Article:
Model-driven approach for the production of butyrate from CO2/H2 by a novel co-culture of C. autoethanogenum and C. beijerinckii

Sara Benito-Vaquerizo, Niels Nouse, Peter J. Schaap, Jeroen Hugenholtz, Stanley Brul, Ana M. López-Contreras, Vitor A.P. Martins dos Santos, Maria Suarez-Diez*

*Corresponding author for this work

Research output: Contribution to journalArticleAcademicpeer-review

2 Citations (Scopus)


One-carbon (C1) compounds are promising feedstocks for the sustainable production of commodity chemicals. CO2 is a particularly advantageous C1-feedstock since it is an unwanted industrial off-gas that can be converted into valuable products while reducing its atmospheric levels. Acetogens are microorganisms that can grow on CO2/H2 gas mixtures and syngas converting these substrates into ethanol and acetate. Co-cultivation of acetogens with other microbial species that can further process such products, can expand the variety of products to, for example, medium chain fatty acids (MCFA) and longer chain alcohols. Solventogens are microorganisms known to produce MCFA and alcohols via the acetone-butanol-ethanol (ABE) fermentation in which acetate is a key metabolite. Thus, co-cultivation of an acetogen and a solventogen in a consortium provides a potential platform to produce valuable chemicals from CO2. In this study, metabolic modeling was implemented to design a new co-culture of an acetogen and a solventogen to produce butyrate from CO2/H2 mixtures. The model-driven approach suggested the ability of the studied solventogenic species to grow on lactate/glycerol with acetate as co-substrate. This ability was confirmed experimentally by cultivation of Clostridium beijerinckii on these substrates in batch serum bottles and subsequently in pH-controlled bioreactors. Community modeling also suggested that a novel microbial consortium consisting of the acetogen Clostridium autoethanogenum, and the solventogen C. beijerinckii would be feasible and stable. On the basis of this prediction, a co-culture was experimentally established. C. autoethanogenum grew on CO2/H2 producing acetate and traces of ethanol. Acetate was in turn, consumed by C. beijerinckii together with lactate, producing butyrate. These results show that community modeling of metabolism is a valuable tool to guide the design of microbial consortia for the tailored production of chemicals from renewable resources.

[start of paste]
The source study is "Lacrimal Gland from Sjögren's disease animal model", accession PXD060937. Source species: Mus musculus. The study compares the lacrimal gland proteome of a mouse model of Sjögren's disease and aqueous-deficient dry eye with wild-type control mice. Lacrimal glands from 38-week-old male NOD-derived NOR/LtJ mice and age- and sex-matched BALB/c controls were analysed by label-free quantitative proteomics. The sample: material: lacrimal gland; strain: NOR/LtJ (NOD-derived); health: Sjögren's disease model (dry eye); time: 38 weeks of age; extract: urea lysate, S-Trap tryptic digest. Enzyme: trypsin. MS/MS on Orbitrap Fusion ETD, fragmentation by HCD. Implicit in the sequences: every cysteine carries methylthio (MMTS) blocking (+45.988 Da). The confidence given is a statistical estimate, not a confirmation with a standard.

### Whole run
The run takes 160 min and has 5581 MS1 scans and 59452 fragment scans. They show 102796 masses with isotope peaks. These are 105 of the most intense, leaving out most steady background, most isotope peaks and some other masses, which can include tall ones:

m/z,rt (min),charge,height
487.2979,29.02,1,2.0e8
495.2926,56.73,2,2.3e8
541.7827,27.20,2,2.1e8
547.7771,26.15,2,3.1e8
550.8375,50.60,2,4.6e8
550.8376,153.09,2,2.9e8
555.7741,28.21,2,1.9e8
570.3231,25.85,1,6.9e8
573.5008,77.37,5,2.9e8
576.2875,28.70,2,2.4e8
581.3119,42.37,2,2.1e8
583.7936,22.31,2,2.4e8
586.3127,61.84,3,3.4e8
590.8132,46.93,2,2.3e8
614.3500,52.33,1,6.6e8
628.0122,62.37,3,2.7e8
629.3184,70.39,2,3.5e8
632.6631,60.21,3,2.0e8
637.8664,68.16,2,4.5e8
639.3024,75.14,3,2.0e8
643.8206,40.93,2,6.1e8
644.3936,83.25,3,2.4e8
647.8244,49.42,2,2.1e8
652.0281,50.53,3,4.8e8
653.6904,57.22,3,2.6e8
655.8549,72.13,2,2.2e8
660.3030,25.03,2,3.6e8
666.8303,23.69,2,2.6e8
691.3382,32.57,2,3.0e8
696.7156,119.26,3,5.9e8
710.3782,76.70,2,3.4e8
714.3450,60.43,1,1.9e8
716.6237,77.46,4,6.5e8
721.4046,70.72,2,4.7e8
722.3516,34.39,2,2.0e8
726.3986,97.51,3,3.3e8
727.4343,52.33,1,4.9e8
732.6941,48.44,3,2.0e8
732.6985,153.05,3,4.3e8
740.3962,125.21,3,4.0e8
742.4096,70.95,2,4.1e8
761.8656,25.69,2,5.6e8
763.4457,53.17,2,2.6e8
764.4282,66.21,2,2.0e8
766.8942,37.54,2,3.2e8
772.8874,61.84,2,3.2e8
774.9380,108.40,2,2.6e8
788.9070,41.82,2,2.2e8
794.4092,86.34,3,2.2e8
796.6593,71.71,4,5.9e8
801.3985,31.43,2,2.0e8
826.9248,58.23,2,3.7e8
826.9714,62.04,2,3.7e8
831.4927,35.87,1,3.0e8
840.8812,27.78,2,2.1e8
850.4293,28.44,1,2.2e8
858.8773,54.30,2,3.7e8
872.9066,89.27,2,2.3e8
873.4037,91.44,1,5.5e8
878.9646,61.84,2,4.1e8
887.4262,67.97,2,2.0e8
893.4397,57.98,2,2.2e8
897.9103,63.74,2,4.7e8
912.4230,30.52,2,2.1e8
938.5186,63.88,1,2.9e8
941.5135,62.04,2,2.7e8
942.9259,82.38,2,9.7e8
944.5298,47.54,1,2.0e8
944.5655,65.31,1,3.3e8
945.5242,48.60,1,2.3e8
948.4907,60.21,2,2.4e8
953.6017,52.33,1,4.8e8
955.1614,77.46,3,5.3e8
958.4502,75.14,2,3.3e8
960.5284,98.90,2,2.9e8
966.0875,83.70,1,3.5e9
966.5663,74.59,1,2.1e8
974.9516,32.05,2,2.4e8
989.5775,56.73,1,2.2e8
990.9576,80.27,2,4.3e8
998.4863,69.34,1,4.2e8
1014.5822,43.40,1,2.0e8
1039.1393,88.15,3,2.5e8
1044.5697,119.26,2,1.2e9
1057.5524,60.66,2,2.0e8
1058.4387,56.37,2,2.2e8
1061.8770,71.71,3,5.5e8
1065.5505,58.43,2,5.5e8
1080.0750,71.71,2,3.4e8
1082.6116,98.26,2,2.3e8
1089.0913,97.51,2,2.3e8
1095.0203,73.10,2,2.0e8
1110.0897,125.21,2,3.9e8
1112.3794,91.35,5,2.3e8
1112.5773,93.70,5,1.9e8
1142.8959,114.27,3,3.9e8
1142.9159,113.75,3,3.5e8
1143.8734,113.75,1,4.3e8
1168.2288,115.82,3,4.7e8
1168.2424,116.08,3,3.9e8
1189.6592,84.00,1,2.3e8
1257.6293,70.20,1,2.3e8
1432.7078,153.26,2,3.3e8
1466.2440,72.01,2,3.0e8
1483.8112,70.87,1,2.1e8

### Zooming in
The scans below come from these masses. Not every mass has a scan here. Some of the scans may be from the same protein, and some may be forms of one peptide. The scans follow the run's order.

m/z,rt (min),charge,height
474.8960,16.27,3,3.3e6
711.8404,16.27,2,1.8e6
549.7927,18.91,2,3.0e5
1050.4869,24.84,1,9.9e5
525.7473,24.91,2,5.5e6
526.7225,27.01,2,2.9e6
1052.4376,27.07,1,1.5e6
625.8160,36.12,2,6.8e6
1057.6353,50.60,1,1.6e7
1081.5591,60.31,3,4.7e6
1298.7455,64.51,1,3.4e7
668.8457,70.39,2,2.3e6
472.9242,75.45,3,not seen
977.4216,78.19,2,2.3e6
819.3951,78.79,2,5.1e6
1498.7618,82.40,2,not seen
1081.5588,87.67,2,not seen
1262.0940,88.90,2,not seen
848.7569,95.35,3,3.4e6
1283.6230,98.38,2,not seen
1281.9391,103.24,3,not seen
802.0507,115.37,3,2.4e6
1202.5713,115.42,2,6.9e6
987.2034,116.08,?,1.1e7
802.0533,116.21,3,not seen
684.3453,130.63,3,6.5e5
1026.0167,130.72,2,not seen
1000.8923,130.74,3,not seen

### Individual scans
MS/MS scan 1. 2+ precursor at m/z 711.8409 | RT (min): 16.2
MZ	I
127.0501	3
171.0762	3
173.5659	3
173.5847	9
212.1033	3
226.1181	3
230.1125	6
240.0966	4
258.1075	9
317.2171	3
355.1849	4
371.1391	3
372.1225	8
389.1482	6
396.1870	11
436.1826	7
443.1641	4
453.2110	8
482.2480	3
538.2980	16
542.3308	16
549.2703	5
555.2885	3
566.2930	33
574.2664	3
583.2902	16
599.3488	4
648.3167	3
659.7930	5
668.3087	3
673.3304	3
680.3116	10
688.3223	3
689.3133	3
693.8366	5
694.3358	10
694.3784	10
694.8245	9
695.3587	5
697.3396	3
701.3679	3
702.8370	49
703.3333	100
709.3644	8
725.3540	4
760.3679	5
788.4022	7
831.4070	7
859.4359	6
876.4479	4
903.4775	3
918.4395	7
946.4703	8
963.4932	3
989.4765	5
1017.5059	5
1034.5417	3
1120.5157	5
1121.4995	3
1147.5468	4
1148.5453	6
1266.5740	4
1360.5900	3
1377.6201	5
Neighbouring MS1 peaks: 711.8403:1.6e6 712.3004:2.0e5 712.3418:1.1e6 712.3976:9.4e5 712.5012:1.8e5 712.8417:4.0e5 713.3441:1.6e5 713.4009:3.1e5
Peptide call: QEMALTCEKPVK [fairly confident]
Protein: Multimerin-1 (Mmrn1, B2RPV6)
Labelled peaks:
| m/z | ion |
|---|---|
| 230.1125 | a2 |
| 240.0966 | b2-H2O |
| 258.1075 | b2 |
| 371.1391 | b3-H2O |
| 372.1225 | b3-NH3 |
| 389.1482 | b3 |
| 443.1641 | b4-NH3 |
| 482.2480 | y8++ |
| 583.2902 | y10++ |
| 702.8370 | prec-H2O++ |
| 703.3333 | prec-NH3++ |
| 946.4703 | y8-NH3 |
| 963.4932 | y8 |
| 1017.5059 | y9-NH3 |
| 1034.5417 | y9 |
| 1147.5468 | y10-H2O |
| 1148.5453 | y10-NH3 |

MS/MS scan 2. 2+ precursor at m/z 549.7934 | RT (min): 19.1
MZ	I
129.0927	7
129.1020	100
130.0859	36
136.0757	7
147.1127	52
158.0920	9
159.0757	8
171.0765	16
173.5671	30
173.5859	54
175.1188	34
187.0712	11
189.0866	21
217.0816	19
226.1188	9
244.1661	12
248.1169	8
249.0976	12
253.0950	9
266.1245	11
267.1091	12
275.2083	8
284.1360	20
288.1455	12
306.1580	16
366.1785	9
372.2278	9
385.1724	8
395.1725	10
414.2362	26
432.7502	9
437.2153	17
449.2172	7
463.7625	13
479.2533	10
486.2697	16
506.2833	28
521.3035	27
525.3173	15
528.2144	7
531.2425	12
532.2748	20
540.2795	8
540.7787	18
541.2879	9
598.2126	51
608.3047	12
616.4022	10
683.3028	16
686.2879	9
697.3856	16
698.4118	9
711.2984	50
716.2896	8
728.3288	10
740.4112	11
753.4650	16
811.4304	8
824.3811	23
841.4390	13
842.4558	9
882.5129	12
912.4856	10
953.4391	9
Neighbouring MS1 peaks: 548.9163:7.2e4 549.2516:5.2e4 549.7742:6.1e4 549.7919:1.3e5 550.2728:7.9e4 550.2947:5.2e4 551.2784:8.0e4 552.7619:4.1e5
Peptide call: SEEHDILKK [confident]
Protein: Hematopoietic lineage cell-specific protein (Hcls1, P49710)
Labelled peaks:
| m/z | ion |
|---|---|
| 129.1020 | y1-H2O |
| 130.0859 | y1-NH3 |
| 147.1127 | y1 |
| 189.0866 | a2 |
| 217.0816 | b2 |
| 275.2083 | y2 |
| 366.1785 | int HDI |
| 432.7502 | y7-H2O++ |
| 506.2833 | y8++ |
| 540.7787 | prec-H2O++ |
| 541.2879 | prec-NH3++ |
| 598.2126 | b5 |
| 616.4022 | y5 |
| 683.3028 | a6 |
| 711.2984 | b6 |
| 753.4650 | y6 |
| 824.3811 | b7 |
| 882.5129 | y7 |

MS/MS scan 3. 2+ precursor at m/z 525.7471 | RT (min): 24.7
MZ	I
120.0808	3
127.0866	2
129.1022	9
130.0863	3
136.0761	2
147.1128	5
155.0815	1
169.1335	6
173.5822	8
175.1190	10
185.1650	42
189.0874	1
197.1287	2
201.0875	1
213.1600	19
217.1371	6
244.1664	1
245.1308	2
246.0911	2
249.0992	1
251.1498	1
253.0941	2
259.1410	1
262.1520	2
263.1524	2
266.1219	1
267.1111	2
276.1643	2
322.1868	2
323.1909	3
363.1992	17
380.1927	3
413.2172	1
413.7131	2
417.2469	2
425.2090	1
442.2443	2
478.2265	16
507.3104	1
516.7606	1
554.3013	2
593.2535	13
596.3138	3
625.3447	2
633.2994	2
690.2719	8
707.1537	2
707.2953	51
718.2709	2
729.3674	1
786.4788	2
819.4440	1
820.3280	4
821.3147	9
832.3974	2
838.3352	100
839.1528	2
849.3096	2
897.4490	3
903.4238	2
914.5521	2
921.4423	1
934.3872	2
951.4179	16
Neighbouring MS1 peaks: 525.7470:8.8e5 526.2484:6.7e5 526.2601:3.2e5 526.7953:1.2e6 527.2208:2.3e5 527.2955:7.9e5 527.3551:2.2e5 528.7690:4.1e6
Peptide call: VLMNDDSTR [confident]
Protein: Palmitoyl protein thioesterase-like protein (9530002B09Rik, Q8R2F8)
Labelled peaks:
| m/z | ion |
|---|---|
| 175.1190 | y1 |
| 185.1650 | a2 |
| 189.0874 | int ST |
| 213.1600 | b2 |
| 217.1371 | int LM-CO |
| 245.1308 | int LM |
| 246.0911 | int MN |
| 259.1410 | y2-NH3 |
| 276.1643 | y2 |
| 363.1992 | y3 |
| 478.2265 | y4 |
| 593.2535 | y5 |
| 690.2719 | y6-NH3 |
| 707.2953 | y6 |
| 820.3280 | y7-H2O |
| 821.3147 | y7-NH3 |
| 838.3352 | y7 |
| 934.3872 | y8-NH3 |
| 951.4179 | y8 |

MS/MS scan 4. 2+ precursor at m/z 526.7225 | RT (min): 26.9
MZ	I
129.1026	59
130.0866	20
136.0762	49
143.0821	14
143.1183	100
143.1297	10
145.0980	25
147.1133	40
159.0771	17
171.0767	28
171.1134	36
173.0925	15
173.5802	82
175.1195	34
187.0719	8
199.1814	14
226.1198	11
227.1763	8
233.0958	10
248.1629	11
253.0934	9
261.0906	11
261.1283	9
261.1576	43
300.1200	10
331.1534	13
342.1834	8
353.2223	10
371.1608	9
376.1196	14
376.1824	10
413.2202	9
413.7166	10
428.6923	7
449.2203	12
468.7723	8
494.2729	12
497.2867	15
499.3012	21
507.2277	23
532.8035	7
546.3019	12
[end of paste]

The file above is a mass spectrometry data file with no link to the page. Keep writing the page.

Original languageEnglish
Article number1064013
JournalFrontiers in Microbiology
Publication statusPublished - 22 Dec 2022


  • butyrate
  • Clostridium autoethanogenum
  • Clostridium beijerinckii
  • CO
  • constraint-based metabolic modeling
  • H
  • lactate
  • microbial communities


Dive into the research topics of 'Model-driven approach for the production of butyrate from CO2/H2 by a novel co-culture of C. autoethanogenum and C. beijerinckii'. Together they form a unique fingerprint.

Cite this